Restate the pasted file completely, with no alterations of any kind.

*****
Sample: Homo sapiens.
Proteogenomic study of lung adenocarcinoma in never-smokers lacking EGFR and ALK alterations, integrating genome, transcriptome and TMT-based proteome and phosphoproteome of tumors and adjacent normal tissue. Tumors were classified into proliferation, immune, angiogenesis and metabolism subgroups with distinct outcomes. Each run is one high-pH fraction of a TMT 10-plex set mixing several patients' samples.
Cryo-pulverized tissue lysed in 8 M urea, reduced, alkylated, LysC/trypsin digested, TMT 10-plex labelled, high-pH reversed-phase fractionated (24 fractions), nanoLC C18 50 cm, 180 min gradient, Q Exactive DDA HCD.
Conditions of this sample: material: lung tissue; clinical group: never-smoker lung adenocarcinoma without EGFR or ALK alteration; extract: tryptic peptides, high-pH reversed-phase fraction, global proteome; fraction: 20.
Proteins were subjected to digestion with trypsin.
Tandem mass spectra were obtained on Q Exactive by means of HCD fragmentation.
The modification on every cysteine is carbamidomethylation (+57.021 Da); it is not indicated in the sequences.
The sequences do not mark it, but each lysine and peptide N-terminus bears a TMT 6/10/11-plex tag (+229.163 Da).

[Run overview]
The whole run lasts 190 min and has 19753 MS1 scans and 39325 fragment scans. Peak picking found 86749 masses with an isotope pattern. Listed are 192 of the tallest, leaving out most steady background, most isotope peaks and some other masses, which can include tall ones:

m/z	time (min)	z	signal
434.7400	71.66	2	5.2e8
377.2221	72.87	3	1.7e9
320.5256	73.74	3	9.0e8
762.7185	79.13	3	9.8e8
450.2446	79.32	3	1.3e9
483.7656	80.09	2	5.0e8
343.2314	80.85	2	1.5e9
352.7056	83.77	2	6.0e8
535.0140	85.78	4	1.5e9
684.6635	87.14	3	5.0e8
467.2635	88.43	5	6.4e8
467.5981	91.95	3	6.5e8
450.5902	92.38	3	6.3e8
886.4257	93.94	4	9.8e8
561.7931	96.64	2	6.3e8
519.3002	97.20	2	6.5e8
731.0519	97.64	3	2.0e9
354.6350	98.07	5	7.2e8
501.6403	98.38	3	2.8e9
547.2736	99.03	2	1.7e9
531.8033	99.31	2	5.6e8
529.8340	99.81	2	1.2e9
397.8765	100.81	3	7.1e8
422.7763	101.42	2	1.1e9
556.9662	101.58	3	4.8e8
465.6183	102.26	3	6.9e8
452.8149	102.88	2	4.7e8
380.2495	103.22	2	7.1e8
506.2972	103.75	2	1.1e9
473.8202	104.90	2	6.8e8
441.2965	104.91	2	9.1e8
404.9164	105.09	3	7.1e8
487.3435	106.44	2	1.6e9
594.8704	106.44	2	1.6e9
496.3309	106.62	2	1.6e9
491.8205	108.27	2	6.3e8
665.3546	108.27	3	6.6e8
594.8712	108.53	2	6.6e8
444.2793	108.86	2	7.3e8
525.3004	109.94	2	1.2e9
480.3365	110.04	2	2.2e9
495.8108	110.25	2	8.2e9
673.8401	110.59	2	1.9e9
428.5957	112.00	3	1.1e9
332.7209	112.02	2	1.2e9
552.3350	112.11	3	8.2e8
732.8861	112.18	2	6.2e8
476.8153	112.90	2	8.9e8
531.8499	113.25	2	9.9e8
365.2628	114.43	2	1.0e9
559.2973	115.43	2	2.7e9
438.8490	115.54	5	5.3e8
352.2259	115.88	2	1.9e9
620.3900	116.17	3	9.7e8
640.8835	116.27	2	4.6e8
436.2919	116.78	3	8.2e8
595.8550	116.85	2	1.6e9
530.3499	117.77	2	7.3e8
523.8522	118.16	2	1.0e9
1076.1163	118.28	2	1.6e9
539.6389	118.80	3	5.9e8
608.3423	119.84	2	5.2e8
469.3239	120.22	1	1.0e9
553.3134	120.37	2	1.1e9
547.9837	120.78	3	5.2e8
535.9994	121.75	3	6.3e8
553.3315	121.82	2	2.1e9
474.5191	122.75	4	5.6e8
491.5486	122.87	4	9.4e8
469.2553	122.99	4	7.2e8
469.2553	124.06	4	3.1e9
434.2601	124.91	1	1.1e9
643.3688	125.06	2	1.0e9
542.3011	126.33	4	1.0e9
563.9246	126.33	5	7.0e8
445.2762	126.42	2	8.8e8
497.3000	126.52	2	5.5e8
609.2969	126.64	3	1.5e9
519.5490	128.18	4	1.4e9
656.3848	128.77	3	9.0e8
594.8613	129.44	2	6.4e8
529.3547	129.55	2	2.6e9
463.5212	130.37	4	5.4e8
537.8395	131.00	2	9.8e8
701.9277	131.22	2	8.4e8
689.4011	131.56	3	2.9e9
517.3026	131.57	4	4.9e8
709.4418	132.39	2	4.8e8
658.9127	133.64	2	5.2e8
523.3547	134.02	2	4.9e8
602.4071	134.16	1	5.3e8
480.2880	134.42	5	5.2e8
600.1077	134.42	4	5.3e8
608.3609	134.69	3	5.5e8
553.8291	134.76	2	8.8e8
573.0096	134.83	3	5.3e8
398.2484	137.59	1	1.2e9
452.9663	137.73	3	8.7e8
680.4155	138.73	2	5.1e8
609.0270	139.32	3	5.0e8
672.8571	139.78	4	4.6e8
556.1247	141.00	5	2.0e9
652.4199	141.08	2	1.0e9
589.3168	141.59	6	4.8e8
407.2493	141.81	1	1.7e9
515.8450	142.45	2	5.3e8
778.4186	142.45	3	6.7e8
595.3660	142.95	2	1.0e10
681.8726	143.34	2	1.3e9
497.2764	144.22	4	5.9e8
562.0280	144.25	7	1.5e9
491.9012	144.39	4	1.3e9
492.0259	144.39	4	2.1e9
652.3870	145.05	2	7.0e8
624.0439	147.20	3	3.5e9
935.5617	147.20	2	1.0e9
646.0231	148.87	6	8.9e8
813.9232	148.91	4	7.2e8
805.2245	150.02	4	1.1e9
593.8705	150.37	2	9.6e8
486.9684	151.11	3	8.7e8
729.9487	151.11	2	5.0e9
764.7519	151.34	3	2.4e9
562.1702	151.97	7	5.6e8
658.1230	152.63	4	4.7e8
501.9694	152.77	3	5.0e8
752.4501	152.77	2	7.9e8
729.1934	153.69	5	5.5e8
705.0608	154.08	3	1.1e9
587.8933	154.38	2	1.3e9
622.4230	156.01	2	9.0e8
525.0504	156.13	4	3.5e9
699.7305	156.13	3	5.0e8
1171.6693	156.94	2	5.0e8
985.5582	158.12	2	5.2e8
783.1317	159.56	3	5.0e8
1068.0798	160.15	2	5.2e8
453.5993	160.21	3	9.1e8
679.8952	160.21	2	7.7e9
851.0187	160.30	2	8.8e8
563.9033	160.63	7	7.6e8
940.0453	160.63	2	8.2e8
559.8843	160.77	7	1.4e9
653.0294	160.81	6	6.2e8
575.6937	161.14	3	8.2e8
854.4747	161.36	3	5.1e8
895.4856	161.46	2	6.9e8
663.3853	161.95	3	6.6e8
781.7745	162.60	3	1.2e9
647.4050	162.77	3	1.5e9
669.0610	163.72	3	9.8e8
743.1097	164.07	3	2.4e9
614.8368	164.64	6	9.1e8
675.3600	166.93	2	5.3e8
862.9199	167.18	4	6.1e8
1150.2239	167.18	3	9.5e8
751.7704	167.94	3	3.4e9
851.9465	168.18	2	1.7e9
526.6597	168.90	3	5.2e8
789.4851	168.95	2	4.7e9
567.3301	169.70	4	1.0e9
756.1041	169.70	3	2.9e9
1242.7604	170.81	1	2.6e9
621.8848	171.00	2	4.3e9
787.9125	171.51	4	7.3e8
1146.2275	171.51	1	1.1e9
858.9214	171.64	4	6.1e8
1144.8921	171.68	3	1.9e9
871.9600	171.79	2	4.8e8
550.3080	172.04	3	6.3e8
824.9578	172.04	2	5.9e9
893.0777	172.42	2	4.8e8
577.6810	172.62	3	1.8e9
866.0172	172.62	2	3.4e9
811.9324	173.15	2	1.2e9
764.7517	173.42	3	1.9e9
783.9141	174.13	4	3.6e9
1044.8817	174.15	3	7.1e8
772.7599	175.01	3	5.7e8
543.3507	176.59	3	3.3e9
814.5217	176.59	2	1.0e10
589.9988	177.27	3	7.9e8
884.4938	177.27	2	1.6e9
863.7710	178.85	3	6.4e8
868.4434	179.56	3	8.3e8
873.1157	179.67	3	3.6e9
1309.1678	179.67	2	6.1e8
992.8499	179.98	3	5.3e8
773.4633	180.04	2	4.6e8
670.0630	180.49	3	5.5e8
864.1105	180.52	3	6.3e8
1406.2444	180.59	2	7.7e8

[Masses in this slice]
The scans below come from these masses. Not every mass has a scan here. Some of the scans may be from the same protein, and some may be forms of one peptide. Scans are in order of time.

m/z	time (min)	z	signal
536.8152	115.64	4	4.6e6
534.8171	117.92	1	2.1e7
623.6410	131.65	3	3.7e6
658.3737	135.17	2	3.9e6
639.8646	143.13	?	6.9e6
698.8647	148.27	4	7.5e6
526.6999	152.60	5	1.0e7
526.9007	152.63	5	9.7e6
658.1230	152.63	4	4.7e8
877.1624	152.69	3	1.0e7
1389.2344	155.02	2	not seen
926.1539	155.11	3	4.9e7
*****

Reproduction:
Sample: Homo sapiens.
Proteogenomic study of lung adenocarcinoma in never-smokers lacking EGFR and ALK alterations, integrating genome, transcriptome and TMT-based proteome and phosphoproteome of tumors and adjacent normal tissue. Tumors were classified into proliferation, immune, angiogenesis and metabolism subgroups with distinct outcomes. Each run is one high-pH fraction of a TMT 10-plex set mixing several patients' samples.
Cryo-pulverized tissue lysed in 8 M urea, reduced, alkylated, LysC/trypsin digested, TMT 10-plex labelled, high-pH reversed-phase fractionated (24 fractions), nanoLC C18 50 cm, 180 min gradient, Q Exactive DDA HCD.
Conditions of this sample: material: lung tissue; clinical group: never-smoker lung adenocarcinoma without EGFR or ALK alteration; extract: tryptic peptides, high-pH reversed-phase fraction, global proteome; fraction: 20.
Proteins were subjected to digestion with trypsin.
Tandem mass spectra were obtained on Q Exactive by means of HCD fragmentation.
The modification on every cysteine is carbamidomethylation (+57.021 Da); it is not indicated in the sequences.
The sequences do not mark it, but each lysine and peptide N-terminus bears a TMT 6/10/11-plex tag (+229.163 Da).

[Run overview]
The whole run lasts 190 min and has 19753 MS1 scans and 39325 fragment scans. Peak picking found 86749 masses with an isotope pattern. Listed are 192 of the tallest, leaving out most steady background, most isotope peaks and some other masses, which can include tall ones:

m/z	time (min)	z	signal
434.7400	71.66	2	5.2e8
377.2221	72.87	3	1.7e9
320.5256	73.74	3	9.0e8
762.7185	79.13	3	9.8e8
450.2446	79.32	3	1.3e9
483.7656	80.09	2	5.0e8
343.2314	80.85	2	1.5e9
352.7056	83.77	2	6.0e8
535.0140	85.78	4	1.5e9
684.6635	87.14	3	5.0e8
467.2635	88.43	5	6.4e8
467.5981	91.95	3	6.5e8
450.5902	92.38	3	6.3e8
886.4257	93.94	4	9.8e8
561.7931	96.64	2	6.3e8
519.3002	97.20	2	6.5e8
731.0519	97.64	3	2.0e9
354.6350	98.07	5	7.2e8
501.6403	98.38	3	2.8e9
547.2736	99.03	2	1.7e9
531.8033	99.31	2	5.6e8
529.8340	99.81	2	1.2e9
397.8765	100.81	3	7.1e8
422.7763	101.42	2	1.1e9
556.9662	101.58	3	4.8e8
465.6183	102.26	3	6.9e8
452.8149	102.88	2	4.7e8
380.2495	103.22	2	7.1e8
506.2972	103.75	2	1.1e9
473.8202	104.90	2	6.8e8
441.2965	104.91	2	9.1e8
404.9164	105.09	3	7.1e8
487.3435	106.44	2	1.6e9
594.8704	106.44	2	1.6e9
496.3309	106.62	2	1.6e9
491.8205	108.27	2	6.3e8
665.3546	108.27	3	6.6e8
594.8712	108.53	2	6.6e8
444.2793	108.86	2	7.3e8
525.3004	109.94	2	1.2e9
480.3365	110.04	2	2.2e9
495.8108	110.25	2	8.2e9
673.8401	110.59	2	1.9e9
428.5957	112.00	3	1.1e9
332.7209	112.02	2	1.2e9
552.3350	112.11	3	8.2e8
732.8861	112.18	2	6.2e8
476.8153	112.90	2	8.9e8
531.8499	113.25	2	9.9e8
365.2628	114.43	2	1.0e9
559.2973	115.43	2	2.7e9
438.8490	115.54	5	5.3e8
352.2259	115.88	2	1.9e9
620.3900	116.17	3	9.7e8
640.8835	116.27	2	4.6e8
436.2919	116.78	3	8.2e8
595.8550	116.85	2	1.6e9
530.3499	117.77	2	7.3e8
523.8522	118.16	2	1.0e9
1076.1163	118.28	2	1.6e9
539.6389	118.80	3	5.9e8
608.3423	119.84	2	5.2e8
469.3239	120.22	1	1.0e9
553.3134	120.37	2	1.1e9
547.9837	120.78	3	5.2e8
535.9994	121.75	3	6.3e8
553.3315	121.82	2	2.1e9
474.5191	122.75	4	5.6e8
491.5486	122.87	4	9.4e8
469.2553	122.99	4	7.2e8
469.2553	124.06	4	3.1e9
434.2601	124.91	1	1.1e9
643.3688	125.06	2	1.0e9
542.3011	126.33	4	1.0e9
563.9246	126.33	5	7.0e8
445.2762	126.42	2	8.8e8
497.3000	126.52	2	5.5e8
609.2969	126.64	3	1.5e9
519.5490	128.18	4	1.4e9
656.3848	128.77	3	9.0e8
594.8613	129.44	2	6.4e8
529.3547	129.55	2	2.6e9
463.5212	130.37	4	5.4e8
537.8395	131.00	2	9.8e8
701.9277	131.22	2	8.4e8
689.4011	131.56	3	2.9e9
517.3026	131.57	4	4.9e8
709.4418	132.39	2	4.8e8
658.9127	133.64	2	5.2e8
523.3547	134.02	2	4.9e8
602.4071	134.16	1	5.3e8
480.2880	134.42	5	5.2e8
600.1077	134.42	4	5.3e8
608.3609	134.69	3	5.5e8
553.8291	134.76	2	8.8e8
573.0096	134.83	3	5.3e8
398.2484	137.59	1	1.2e9
452.9663	137.73	3	8.7e8
680.4155	138.73	2	5.1e8
609.0270	139.32	3	5.0e8
672.8571	139.78	4	4.6e8
556.1247	141.00	5	2.0e9
652.4199	141.08	2	1.0e9
589.3168	141.59	6	4.8e8
407.2493	141.81	1	1.7e9
515.8450	142.45	2	5.3e8
778.4186	142.45	3	6.7e8
595.3660	142.95	2	1.0e10
681.8726	143.34	2	1.3e9
497.2764	144.22	4	5.9e8
562.0280	144.25	7	1.5e9
491.9012	144.39	4	1.3e9
492.0259	144.39	4	2.1e9
652.3870	145.05	2	7.0e8
624.0439	147.20	3	3.5e9
935.5617	147.20	2	1.0e9
646.0231	148.87	6	8.9e8
813.9232	148.91	4	7.2e8
805.2245	150.02	4	1.1e9
593.8705	150.37	2	9.6e8
486.9684	151.11	3	8.7e8
729.9487	151.11	2	5.0e9
764.7519	151.34	3	2.4e9
562.1702	151.97	7	5.6e8
658.1230	152.63	4	4.7e8
501.9694	152.77	3	5.0e8
752.4501	152.77	2	7.9e8
729.1934	153.69	5	5.5e8
705.0608	154.08	3	1.1e9
587.8933	154.38	2	1.3e9
622.4230	156.01	2	9.0e8
525.0504	156.13	4	3.5e9
699.7305	156.13	3	5.0e8
1171.6693	156.94	2	5.0e8
985.5582	158.12	2	5.2e8
783.1317	159.56	3	5.0e8
1068.0798	160.15	2	5.2e8
453.5993	160.21	3	9.1e8
679.8952	160.21	2	7.7e9
851.0187	160.30	2	8.8e8
563.9033	160.63	7	7.6e8
940.0453	160.63	2	8.2e8
559.8843	160.77	7	1.4e9
653.0294	160.81	6	6.2e8
575.6937	161.14	3	8.2e8
854.4747	161.36	3	5.1e8
895.4856	161.46	2	6.9e8
663.3853	161.95	3	6.6e8
781.7745	162.60	3	1.2e9
647.4050	162.77	3	1.5e9
669.0610	163.72	3	9.8e8
743.1097	164.07	3	2.4e9
614.8368	164.64	6	9.1e8
675.3600	166.93	2	5.3e8
862.9199	167.18	4	6.1e8
1150.2239	167.18	3	9.5e8
751.7704	167.94	3	3.4e9
851.9465	168.18	2	1.7e9
526.6597	168.90	3	5.2e8
789.4851	168.95	2	4.7e9
567.3301	169.70	4	1.0e9
756.1041	169.70	3	2.9e9
1242.7604	170.81	1	2.6e9
621.8848	171.00	2	4.3e9
787.9125	171.51	4	7.3e8
1146.2275	171.51	1	1.1e9
858.9214	171.64	4	6.1e8
1144.8921	171.68	3	1.9e9
871.9600	171.79	2	4.8e8
550.3080	172.04	3	6.3e8
824.9578	172.04	2	5.9e9
893.0777	172.42	2	4.8e8
577.6810	172.62	3	1.8e9
866.0172	172.62	2	3.4e9
811.9324	173.15	2	1.2e9
764.7517	173.42	3	1.9e9
783.9141	174.13	4	3.6e9
1044.8817	174.15	3	7.1e8
772.7599	175.01	3	5.7e8
543.3507	176.59	3	3.3e9
814.5217	176.59	2	1.0e10
589.9988	177.27	3	7.9e8
884.4938	177.27	2	1.6e9
863.7710	178.85	3	6.4e8
868.4434	179.56	3	8.3e8
873.1157	179.67	3	3.6e9
1309.1678	179.67	2	6.1e8
992.8499	179.98	3	5.3e8
773.4633	180.04	2	4.6e8
670.0630	180.49	3	5.5e8
864.1105	180.52	3	6.3e8
1406.2444	180.59	2	7.7e8

[Masses in this slice]
The scans below come from these masses. Not every mass has a scan here. Some of the scans may be from the same protein, and some may be forms of one peptide. Scans are in order of time.

m/z	time (min)	z	signal
536.8152	115.64	4	4.6e6
534.8171	117.92	1	2.1e7
623.6410	131.65	3	3.7e6
658.3737	135.17	2	3.9e6
639.8646	143.13	?	6.9e6
698.8647	148.27	4	7.5e6
526.6999	152.60	5	1.0e7
526.9007	152.63	5	9.7e6
658.1230	152.63	4	4.7e8
877.1624	152.69	3	1.0e7
1389.2344	155.02	2	not seen
926.1539	155.11	3	4.9e7